Florida’s accountability system “has had a great deal to do with rising student achievement,” said Sen. John Thrasher, R-St. Augustine, who was House speaker when the heart of the system was installed under former Gov. Jeb Bush. “I hope we don’t take a step backwards.”

“Florida has been on the right course,” said Miami-Dade Superintendent Alberto Carvalho. But “it doesn’t mean we’ve done everything right.”

Now, he continued, we have the opportunity to fix the rest.

The state’s fledgling teacher evaluation system, one of four areas targeted for discussion, also surfaced as a sore point.

Teachers “don’t trust the system,” said Joanne McCall, vice president of the Florida Education Association.

But Keith Calloway, with the Professional Educators Network of Florida, said teachers were not uniformly opposed. “There are many of us teachers out there right now that like the evaluations,” he said.

It remains to be seen whether parties long at odds can agree on meaningful steps in the short term, let alone stick together on common ground for the long haul. History suggests it will be tough. Continue Reading →


Parental school choice spurs surprising reactions from advocates of the poor

As a white person from Iowa, I am always hesitant to write about the racial aspects of ed reform and parental school choice. I feel it is always better to have others with more credibility speak of it. But this weekend I saw two things that compelled me to write.

Kirtley: On the 50th anniversary of Dr. King's great speech, a black U.S. attorney general working for the nation's first black president filed a lawsuit to halt a program that is helping low-income black families in Louisiana choose a better school for their children.

Kirtley: On the 50th anniversary of Dr. King’s great speech, a black U.S. attorney general working for the nation’s first black president filed a lawsuit to halt a program that is helping low-income black families in Louisiana choose a better school for their children.

On Saturday, I read that the U.S. Justice Department is suing the state of Louisiana to block vouchers for students in public school districts that are under old federal desegregation orders. The statewide voucher program, officially called the Louisiana Scholarship Program, lets low-income students in public schools graded C, D or F attend private schools at taxpayer expense. This year, 22 of the 34 school systems under desegregation orders are sending some students to private schools on vouchers.

The Justice Department’s primary argument is that letting students leave for private schools can disrupt the racial balance in public school systems that desegregation orders are meant to protect. Sounds like a good idea, right?

But here’s the thing: according to the Louisiana Department of Education, 86 percent of the children on the program are black. Only 9 percent are white.

If roughly 90 percent of the kids on the program are black, I don’t really understand how them moving to private schools that would better serve them would worsen segregation in the public schools. Are they leaving schools that are mostly white? If so, should they be forced to stay there even though they aren’t being well served? How would you explain that to their parents?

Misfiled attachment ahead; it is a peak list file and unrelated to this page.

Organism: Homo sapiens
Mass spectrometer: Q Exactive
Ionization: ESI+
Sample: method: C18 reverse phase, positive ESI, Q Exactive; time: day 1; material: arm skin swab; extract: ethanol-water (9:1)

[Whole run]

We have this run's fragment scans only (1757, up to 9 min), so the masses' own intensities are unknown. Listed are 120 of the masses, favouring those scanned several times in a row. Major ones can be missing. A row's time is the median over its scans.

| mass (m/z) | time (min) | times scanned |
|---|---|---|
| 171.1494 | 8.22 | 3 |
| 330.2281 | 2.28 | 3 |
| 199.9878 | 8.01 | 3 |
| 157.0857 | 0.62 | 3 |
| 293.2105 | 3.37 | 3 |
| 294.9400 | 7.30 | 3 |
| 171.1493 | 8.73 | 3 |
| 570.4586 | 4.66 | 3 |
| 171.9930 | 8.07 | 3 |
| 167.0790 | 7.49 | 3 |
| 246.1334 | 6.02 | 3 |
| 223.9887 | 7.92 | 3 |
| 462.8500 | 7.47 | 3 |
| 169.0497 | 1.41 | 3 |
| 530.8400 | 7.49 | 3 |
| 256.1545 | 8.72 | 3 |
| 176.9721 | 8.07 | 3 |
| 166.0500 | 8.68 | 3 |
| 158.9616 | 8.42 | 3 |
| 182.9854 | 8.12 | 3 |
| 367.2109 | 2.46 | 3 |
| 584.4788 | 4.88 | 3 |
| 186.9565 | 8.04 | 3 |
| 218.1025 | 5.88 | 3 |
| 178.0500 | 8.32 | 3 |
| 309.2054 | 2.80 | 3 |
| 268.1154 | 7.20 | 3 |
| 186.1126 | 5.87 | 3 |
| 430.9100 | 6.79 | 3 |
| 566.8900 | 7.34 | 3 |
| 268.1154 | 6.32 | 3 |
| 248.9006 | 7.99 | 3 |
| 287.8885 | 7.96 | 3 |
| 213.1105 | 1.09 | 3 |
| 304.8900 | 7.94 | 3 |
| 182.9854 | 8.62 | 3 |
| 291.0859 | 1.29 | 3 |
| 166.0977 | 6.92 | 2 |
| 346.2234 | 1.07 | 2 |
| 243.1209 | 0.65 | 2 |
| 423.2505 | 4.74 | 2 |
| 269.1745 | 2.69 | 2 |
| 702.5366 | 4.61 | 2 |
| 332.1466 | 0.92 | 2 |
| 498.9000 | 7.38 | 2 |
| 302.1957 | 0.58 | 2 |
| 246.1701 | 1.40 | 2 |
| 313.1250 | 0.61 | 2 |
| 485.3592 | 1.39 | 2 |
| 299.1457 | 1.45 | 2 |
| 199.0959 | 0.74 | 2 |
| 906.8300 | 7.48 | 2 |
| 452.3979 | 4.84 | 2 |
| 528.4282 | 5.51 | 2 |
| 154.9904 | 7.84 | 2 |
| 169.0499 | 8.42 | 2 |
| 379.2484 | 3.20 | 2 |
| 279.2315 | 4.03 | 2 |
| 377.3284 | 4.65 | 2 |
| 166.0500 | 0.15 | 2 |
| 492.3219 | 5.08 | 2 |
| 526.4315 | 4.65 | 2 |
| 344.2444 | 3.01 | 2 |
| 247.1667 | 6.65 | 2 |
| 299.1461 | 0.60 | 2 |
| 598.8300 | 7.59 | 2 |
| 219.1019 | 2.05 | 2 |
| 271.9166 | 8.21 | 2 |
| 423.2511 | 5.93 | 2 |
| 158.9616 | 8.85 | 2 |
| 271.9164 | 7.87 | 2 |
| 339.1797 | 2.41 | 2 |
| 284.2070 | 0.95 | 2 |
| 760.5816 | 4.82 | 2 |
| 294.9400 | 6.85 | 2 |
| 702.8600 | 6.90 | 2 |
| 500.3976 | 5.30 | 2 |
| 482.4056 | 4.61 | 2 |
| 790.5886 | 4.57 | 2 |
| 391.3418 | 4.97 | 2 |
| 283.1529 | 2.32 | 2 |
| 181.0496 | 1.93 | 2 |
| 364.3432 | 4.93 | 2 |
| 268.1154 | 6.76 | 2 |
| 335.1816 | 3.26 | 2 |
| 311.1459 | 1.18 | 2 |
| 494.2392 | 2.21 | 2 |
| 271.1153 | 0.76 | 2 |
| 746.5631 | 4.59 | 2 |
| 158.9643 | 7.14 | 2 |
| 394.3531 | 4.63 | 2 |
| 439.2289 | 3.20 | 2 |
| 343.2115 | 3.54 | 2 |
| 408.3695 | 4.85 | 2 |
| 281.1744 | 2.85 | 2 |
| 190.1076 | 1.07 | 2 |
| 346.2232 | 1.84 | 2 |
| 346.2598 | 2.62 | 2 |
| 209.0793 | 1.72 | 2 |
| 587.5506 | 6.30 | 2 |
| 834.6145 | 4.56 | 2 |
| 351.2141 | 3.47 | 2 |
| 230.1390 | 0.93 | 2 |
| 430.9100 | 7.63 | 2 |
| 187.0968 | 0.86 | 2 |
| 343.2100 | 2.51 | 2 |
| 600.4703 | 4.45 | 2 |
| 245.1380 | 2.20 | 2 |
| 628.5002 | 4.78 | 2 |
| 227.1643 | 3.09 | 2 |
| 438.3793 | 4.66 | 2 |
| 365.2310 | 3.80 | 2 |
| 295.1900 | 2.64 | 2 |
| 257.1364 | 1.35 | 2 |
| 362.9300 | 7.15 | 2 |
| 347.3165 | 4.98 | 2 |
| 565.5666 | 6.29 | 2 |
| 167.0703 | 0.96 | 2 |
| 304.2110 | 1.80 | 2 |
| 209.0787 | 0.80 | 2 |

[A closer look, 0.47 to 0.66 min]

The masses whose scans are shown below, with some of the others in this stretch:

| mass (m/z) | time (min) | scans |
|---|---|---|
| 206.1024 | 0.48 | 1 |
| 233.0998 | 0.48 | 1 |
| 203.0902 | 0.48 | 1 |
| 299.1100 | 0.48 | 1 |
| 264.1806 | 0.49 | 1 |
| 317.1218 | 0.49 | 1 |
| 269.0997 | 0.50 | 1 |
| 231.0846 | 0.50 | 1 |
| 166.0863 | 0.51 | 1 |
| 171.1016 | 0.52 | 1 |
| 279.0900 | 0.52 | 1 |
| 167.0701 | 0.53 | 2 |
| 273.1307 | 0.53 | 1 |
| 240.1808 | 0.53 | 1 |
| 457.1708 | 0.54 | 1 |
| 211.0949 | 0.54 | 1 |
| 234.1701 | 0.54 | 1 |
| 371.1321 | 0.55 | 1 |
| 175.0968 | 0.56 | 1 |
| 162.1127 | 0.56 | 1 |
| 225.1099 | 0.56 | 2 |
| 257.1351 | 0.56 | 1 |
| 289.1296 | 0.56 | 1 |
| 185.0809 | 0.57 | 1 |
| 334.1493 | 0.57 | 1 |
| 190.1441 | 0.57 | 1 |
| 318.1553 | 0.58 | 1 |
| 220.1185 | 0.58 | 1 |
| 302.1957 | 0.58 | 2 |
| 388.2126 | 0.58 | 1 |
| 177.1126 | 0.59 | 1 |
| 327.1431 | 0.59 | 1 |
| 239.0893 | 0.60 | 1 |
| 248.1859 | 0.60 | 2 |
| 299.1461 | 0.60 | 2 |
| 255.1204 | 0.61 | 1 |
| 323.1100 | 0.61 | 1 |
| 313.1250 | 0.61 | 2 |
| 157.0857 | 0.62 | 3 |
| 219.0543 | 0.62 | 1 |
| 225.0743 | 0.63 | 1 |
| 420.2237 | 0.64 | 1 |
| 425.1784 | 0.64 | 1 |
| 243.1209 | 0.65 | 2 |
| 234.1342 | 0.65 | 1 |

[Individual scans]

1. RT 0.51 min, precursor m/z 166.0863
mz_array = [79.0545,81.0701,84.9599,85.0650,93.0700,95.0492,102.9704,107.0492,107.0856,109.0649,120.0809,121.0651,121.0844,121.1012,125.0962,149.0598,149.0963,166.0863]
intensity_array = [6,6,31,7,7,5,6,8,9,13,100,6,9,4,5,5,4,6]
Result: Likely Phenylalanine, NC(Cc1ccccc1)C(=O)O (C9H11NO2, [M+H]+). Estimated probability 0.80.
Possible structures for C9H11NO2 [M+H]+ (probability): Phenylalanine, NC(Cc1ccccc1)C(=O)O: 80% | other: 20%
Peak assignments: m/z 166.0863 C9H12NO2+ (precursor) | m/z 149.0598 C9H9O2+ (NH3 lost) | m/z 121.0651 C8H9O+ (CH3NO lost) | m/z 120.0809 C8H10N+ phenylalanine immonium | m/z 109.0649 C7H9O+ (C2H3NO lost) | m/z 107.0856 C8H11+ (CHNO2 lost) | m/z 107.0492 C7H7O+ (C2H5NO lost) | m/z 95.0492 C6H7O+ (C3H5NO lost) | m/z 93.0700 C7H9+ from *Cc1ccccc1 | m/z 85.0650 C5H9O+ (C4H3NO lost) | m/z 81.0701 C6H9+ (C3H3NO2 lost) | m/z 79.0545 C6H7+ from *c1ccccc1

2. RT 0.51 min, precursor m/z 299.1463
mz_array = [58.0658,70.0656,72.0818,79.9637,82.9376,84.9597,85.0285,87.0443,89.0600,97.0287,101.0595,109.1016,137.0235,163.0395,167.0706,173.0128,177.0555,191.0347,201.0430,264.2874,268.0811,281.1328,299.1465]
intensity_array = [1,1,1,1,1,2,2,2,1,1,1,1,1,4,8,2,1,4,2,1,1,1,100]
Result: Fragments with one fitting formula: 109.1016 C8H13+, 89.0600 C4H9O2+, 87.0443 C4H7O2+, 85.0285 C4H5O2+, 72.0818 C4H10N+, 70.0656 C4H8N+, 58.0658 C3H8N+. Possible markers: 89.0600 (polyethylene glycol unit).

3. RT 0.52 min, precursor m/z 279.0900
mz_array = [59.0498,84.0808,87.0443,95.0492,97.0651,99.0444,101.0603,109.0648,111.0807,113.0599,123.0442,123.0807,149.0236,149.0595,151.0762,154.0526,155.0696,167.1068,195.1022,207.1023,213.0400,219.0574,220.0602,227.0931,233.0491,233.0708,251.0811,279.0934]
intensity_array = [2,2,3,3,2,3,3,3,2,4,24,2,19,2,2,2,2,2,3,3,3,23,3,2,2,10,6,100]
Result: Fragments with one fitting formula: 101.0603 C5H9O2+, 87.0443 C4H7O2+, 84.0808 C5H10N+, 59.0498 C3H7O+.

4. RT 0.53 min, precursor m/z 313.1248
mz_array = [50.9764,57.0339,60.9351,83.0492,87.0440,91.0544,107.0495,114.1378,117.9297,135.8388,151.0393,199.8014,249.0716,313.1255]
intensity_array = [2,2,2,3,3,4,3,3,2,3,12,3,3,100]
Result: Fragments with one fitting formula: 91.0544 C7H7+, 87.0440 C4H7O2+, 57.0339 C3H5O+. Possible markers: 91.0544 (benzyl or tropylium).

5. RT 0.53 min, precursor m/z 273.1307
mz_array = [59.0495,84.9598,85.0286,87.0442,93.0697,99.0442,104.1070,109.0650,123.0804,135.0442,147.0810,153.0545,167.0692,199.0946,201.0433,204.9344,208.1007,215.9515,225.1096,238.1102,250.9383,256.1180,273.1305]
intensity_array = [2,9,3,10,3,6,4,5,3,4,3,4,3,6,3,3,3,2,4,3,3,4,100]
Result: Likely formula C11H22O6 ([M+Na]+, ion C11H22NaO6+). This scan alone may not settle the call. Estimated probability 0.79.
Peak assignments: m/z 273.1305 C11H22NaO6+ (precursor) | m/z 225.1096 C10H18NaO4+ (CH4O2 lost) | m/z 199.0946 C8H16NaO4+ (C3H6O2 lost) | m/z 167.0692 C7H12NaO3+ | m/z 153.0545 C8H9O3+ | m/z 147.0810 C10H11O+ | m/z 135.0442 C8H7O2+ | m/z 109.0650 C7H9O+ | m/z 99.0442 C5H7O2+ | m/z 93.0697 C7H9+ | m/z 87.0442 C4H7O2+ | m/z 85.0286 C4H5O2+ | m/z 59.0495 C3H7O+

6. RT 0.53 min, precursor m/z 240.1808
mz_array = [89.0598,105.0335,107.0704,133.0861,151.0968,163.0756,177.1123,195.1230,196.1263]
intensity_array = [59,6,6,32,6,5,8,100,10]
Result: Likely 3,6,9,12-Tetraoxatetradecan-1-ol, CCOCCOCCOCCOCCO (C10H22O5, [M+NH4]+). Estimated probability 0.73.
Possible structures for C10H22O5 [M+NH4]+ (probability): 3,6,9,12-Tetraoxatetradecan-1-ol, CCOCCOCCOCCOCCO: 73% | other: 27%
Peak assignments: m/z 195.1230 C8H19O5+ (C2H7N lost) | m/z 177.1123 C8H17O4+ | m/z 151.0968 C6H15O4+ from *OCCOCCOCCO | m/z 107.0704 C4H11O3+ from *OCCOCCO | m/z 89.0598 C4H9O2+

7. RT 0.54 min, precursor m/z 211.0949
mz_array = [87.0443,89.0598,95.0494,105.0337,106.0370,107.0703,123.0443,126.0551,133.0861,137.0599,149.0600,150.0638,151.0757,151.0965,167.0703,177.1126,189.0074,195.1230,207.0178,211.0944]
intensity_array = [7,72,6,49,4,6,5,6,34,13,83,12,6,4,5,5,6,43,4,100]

On the 50th anniversary of Dr. King’s great speech, a black attorney general working for a black president filed a lawsuit to halt a program that is helping low-income black families in Louisiana choose a better school for their children. This law was not just backed by Republican Gov. Bobby Jindal,  but was sponsored and supported by numerous black Democratic legislators. Half of the Senate Democratic caucus and a quarter of the House Democratic caucus in the Louisiana legislature backed the initial expansion of the program from its New Orleans origins.
Continue Reading →


MLK and God’s schools



Editor’s note: This is the first in a series of posts we’re running this week to commemorate the 50th anniversary of Dr. King’s “I Have a Dream” speech.

I grew up in a Minnesota city of 100,000 with – in my time – one black family. My introduction to the reality of public school segregation came in 1962 as – now at Northwestern in Chicago – I agreed to probe the public schools of the district on behalf of the U.S. Commissioner of Education. The racial separation was there as expected, but there was one big surprise; I was astonished to find enormous disparities, not only in taxable local wealth – hence spending – among the hundreds of Illinois districts, but even in individual school-by-school spending within the Chicago district itself. I wrote about both problems, sprinkling research with “action” including marches and demonstration both in Chicago and in Selma (prior to the main event there).MLK snipped

My interest in deseg politics had already provoked a law review article on the risks of anti-trust liability for King et al. who were planning boycotts of private discriminators. On the strength of that essay, Jack Greenberg, then director of the NAACP Inc. Fund, invited me to meet with King and his lieutenants at dinner in Chicago to discuss the question. We spoke at length – mostly about boycotts but also about schools. By that time I was already into the prospects for increasing desegregation in Chicago, partly through well-designed school choice.

I won’t pretend that I recall the details of that evening. What I can say is King’s mind was at very least open to and interested in subsidies for the exercise of parental authority – which clearly he valued as a primary religious instrument. I took my older boys next evening to hear him at a South Side church and, possibly, to follow up on our conversation, but he had to cancel. We heard sermons from his colleagues, some to become and remain famous. I did not meet King again.